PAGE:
As a way to address rapid growth in the sustainable energy industry, a new institute is being developed and degree program initiated at Central Washington University. The Institute for Sustainable Energy Studies (ISES) could be open as early as next year, with CWU geography professor Elvin Delgado serving as its director.
The institute would add to CWU’s growing regional and national reputation, and serve as a way to attract new students.
Through ISES, in the Department of Geography, CWU would offer a bachelor of science in sustainable energy studies, to produce graduates that can immediately step into jobs in both the public and private energy sectors.
The realization there was a need for such a degree program came to light when Delgado and Margaret Reich, CWU director of Corporate and Foundation Relations, conducted a survey of numerous companies in Washington and Oregon. Those surveyed, including the Washington State Department of Commerce, Puget Sound Energy, and the Bonneville Power Administration, made it clear that a degree program of this kind is vitally needed.
“Over the next five years, [Puget Sound Energy] is looking at losing 30,000 workers because of retirement,” says Reich. “It’s a perfect time to be embarking on this endeavor.”
Students graduating from the ISES would earn a degree in one of three areas: sustainable energy management, sustainable energy policy, or sustainable power systems.
The CWU program would be the first university in the nation to provide a comprehensive approach to energy issues that is “designed to complement and compare traditional and non-traditional energy resources . . . in the areas of energy management, energy policy and technologies, and energy distribution and consumption,” says Delgado.
Students would take part in interdisciplinary training in solving complex energy issues and have opportunities for apprenticeships, increasing the possibility of having a job immediately upon graduation.
Delgado is working with the departments of geography, business, economics, and Engineering Technologies, Safety, and Construction, as well as physics and math, to develop the degree program’s curriculum.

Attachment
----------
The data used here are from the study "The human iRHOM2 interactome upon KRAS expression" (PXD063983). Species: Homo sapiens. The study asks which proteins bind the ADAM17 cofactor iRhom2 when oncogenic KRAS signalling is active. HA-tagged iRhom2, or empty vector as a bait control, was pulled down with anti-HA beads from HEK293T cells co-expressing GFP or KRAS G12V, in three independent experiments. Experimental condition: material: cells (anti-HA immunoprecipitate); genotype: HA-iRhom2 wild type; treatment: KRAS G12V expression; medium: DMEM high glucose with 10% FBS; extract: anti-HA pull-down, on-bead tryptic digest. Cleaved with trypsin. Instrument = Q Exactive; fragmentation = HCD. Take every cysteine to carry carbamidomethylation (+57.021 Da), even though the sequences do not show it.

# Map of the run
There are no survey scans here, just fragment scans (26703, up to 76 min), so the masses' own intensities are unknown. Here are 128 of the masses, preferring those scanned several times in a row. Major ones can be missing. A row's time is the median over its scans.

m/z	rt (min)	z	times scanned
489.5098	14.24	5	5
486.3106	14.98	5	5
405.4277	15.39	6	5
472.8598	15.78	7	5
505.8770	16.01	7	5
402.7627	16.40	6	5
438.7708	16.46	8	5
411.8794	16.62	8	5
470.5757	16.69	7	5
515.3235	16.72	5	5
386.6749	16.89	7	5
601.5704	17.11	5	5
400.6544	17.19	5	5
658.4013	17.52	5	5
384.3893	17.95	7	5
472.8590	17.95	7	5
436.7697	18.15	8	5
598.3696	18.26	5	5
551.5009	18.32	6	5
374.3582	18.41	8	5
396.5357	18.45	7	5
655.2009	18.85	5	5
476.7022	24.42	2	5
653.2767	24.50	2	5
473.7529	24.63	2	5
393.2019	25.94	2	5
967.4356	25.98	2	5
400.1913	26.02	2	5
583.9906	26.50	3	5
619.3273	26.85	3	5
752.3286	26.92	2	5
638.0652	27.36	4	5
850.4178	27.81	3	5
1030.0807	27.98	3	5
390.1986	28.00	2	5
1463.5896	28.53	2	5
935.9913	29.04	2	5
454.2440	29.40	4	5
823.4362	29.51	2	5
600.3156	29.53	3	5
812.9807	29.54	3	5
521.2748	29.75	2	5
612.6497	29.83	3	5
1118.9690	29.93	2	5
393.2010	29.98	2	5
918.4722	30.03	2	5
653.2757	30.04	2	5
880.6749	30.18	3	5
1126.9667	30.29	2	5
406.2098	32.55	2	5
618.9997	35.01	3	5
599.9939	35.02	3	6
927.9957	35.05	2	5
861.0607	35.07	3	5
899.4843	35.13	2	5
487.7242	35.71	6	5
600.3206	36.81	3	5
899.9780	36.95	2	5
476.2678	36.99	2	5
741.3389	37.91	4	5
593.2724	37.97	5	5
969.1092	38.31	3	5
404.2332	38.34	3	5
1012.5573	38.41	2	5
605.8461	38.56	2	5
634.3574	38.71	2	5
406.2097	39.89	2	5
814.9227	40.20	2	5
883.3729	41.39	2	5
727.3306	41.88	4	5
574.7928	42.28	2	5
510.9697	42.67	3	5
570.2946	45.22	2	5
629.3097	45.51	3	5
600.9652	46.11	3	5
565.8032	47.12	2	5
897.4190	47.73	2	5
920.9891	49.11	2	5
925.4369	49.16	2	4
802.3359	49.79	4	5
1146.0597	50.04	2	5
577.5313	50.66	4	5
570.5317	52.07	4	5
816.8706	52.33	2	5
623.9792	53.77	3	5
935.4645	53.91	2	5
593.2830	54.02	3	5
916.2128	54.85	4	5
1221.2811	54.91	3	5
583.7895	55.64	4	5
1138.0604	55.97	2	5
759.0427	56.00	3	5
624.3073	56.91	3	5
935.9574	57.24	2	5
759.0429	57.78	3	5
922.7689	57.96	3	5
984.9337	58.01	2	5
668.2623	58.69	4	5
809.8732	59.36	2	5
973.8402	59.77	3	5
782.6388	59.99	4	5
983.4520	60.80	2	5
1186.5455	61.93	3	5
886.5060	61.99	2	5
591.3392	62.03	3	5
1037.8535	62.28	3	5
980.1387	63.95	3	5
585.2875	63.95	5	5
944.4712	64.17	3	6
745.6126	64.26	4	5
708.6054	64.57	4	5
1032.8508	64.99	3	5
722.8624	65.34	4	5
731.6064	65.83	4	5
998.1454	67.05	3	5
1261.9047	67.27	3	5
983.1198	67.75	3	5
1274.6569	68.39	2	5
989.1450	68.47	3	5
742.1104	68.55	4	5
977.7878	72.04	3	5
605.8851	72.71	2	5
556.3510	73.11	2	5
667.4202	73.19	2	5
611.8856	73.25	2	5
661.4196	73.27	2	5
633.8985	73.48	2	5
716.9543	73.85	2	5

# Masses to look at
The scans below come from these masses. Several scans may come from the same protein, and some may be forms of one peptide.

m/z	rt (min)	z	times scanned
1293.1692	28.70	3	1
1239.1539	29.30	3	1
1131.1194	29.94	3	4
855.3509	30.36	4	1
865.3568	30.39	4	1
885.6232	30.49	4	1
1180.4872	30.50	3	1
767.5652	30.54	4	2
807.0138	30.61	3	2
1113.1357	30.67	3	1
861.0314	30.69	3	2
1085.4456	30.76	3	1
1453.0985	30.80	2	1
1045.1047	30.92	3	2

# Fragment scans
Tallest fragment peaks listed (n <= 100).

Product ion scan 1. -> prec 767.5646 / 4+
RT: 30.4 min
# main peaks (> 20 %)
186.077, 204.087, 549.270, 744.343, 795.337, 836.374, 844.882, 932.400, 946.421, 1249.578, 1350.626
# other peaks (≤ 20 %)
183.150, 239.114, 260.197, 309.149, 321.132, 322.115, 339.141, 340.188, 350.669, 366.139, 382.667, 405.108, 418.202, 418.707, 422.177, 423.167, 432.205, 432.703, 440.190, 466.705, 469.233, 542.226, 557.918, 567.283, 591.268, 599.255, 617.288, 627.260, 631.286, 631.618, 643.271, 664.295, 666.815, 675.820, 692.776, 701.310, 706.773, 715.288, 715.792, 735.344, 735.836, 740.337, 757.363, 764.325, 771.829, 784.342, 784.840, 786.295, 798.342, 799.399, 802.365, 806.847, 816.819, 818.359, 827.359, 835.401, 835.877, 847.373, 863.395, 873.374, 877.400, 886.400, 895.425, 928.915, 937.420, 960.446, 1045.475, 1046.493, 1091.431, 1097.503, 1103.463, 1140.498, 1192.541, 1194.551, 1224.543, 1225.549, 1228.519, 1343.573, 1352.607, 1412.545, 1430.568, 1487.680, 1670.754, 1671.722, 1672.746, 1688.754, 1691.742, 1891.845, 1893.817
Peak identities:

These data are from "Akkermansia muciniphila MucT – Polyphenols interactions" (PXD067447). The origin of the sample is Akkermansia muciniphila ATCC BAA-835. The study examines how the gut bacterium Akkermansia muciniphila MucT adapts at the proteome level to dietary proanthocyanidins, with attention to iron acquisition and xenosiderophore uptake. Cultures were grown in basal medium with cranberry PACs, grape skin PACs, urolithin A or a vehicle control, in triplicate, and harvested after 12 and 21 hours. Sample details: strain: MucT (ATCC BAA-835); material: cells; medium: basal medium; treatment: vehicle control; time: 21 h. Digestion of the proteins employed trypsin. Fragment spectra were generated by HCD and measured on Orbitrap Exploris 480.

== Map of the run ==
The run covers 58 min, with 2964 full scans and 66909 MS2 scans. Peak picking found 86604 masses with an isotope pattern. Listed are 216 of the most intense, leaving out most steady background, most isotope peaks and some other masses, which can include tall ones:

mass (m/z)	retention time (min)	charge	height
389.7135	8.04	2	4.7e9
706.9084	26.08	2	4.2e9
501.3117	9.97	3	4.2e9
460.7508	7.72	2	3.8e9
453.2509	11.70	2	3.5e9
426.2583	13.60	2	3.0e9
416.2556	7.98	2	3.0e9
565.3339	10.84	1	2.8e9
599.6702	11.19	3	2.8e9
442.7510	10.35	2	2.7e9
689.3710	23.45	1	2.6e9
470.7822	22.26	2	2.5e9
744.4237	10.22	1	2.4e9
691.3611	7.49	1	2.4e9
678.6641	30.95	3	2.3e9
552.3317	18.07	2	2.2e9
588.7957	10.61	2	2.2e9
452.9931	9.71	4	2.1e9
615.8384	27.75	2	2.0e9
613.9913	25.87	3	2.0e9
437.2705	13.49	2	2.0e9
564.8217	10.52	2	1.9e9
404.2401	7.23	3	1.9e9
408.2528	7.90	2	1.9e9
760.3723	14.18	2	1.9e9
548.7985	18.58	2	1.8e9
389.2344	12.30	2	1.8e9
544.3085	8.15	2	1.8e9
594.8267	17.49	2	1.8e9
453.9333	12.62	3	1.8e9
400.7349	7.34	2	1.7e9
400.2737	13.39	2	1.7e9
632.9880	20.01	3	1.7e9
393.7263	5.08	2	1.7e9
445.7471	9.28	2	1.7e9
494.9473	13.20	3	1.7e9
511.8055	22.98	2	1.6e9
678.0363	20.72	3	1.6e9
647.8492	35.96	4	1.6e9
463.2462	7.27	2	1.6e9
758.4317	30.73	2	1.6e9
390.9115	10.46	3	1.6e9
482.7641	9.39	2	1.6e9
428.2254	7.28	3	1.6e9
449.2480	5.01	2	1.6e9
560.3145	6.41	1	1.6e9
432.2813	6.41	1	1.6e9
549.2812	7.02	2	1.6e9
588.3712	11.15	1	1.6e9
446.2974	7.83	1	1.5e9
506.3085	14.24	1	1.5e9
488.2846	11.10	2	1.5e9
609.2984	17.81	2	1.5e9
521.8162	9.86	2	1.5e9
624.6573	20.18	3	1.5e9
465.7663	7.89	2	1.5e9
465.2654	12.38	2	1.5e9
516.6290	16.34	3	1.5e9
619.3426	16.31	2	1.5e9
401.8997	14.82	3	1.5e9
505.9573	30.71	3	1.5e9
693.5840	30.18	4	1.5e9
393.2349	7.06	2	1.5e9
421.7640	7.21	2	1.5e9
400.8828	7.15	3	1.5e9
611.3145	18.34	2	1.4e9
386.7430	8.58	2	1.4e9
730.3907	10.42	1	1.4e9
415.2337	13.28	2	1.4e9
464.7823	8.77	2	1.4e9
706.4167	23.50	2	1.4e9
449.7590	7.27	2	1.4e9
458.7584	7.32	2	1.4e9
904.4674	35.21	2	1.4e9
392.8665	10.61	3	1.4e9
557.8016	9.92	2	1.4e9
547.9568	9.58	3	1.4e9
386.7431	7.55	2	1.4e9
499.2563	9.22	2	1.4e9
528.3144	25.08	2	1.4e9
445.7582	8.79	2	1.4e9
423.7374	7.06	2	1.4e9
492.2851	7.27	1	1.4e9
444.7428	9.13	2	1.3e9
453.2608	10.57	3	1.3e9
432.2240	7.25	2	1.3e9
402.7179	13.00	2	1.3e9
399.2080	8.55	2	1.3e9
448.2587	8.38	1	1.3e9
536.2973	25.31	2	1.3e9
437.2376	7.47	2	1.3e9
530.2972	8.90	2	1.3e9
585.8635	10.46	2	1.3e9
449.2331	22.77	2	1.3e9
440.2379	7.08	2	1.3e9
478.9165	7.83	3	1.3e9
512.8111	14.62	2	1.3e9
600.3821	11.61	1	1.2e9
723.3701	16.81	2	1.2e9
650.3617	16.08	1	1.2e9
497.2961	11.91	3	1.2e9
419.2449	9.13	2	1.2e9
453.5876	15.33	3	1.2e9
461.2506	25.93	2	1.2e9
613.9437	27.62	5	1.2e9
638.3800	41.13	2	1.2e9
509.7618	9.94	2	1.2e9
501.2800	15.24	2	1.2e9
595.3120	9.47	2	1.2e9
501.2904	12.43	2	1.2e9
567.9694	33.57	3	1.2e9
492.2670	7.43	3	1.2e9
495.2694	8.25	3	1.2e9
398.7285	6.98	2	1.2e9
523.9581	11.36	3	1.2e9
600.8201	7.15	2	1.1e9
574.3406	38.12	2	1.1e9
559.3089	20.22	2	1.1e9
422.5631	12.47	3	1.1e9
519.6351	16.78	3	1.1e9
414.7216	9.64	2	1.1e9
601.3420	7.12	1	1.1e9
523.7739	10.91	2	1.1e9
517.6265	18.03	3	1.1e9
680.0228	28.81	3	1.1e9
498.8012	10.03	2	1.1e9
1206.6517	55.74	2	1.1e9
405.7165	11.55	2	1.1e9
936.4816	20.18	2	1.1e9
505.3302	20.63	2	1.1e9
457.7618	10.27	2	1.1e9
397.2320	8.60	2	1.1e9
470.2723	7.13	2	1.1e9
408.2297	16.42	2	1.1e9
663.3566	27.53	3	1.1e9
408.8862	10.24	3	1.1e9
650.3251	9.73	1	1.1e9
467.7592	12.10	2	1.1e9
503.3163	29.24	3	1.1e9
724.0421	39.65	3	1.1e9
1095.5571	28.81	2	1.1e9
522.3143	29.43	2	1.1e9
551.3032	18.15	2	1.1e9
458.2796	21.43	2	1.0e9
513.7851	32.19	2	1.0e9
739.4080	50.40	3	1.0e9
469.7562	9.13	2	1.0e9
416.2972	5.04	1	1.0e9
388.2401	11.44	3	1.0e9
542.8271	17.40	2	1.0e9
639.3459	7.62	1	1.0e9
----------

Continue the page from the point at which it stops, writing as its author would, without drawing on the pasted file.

The institute will also be involved with research and contracts and international collaboration. The research and contracts component of the institute will focus on providing CWU professors a space to engage in creative and collaborative research, allowing them to write grants to support initiatives.
The international collaboration element will create a connection, specifically to Latin America, designed to provide research, workshops, conferences, and student and faculty exchanges.
“So far, I received verbal commitment for collaboration from Argentina, Brazil, Colombia, Mexico and Chile,” says Delgado. “From these countries, Brazil and Chile will send letters of support to [Dean of the College of Sciences] Kirk Johnson by the beginning of August.”
Researchers participating in the institute will be able to attract funding from organizations, such as the National Science Foundation, US Department of Defense, US Department of State, US Department of Energy, and Bonneville Power Administration.
Delgado is now finalizing the institute and degree-program proposals, which will be submitted to the CWU President’s Cabinet this fall for review.
“Different companies and institutions in both private and public sectors have agreed to send letters of support for the Institute by the end of this month,” says Delgado, adding,
“[College of the Sciences] Dean [Kirk] Johnson’s involvement has been crucial for the development of the institute. This would not have been possible without his support.”
Media contact: Robert Lowery, CWU Public Affairs, 509-963-1487, email@example.com
July 26, 2013
Release prepared by Kyra Jo Garnich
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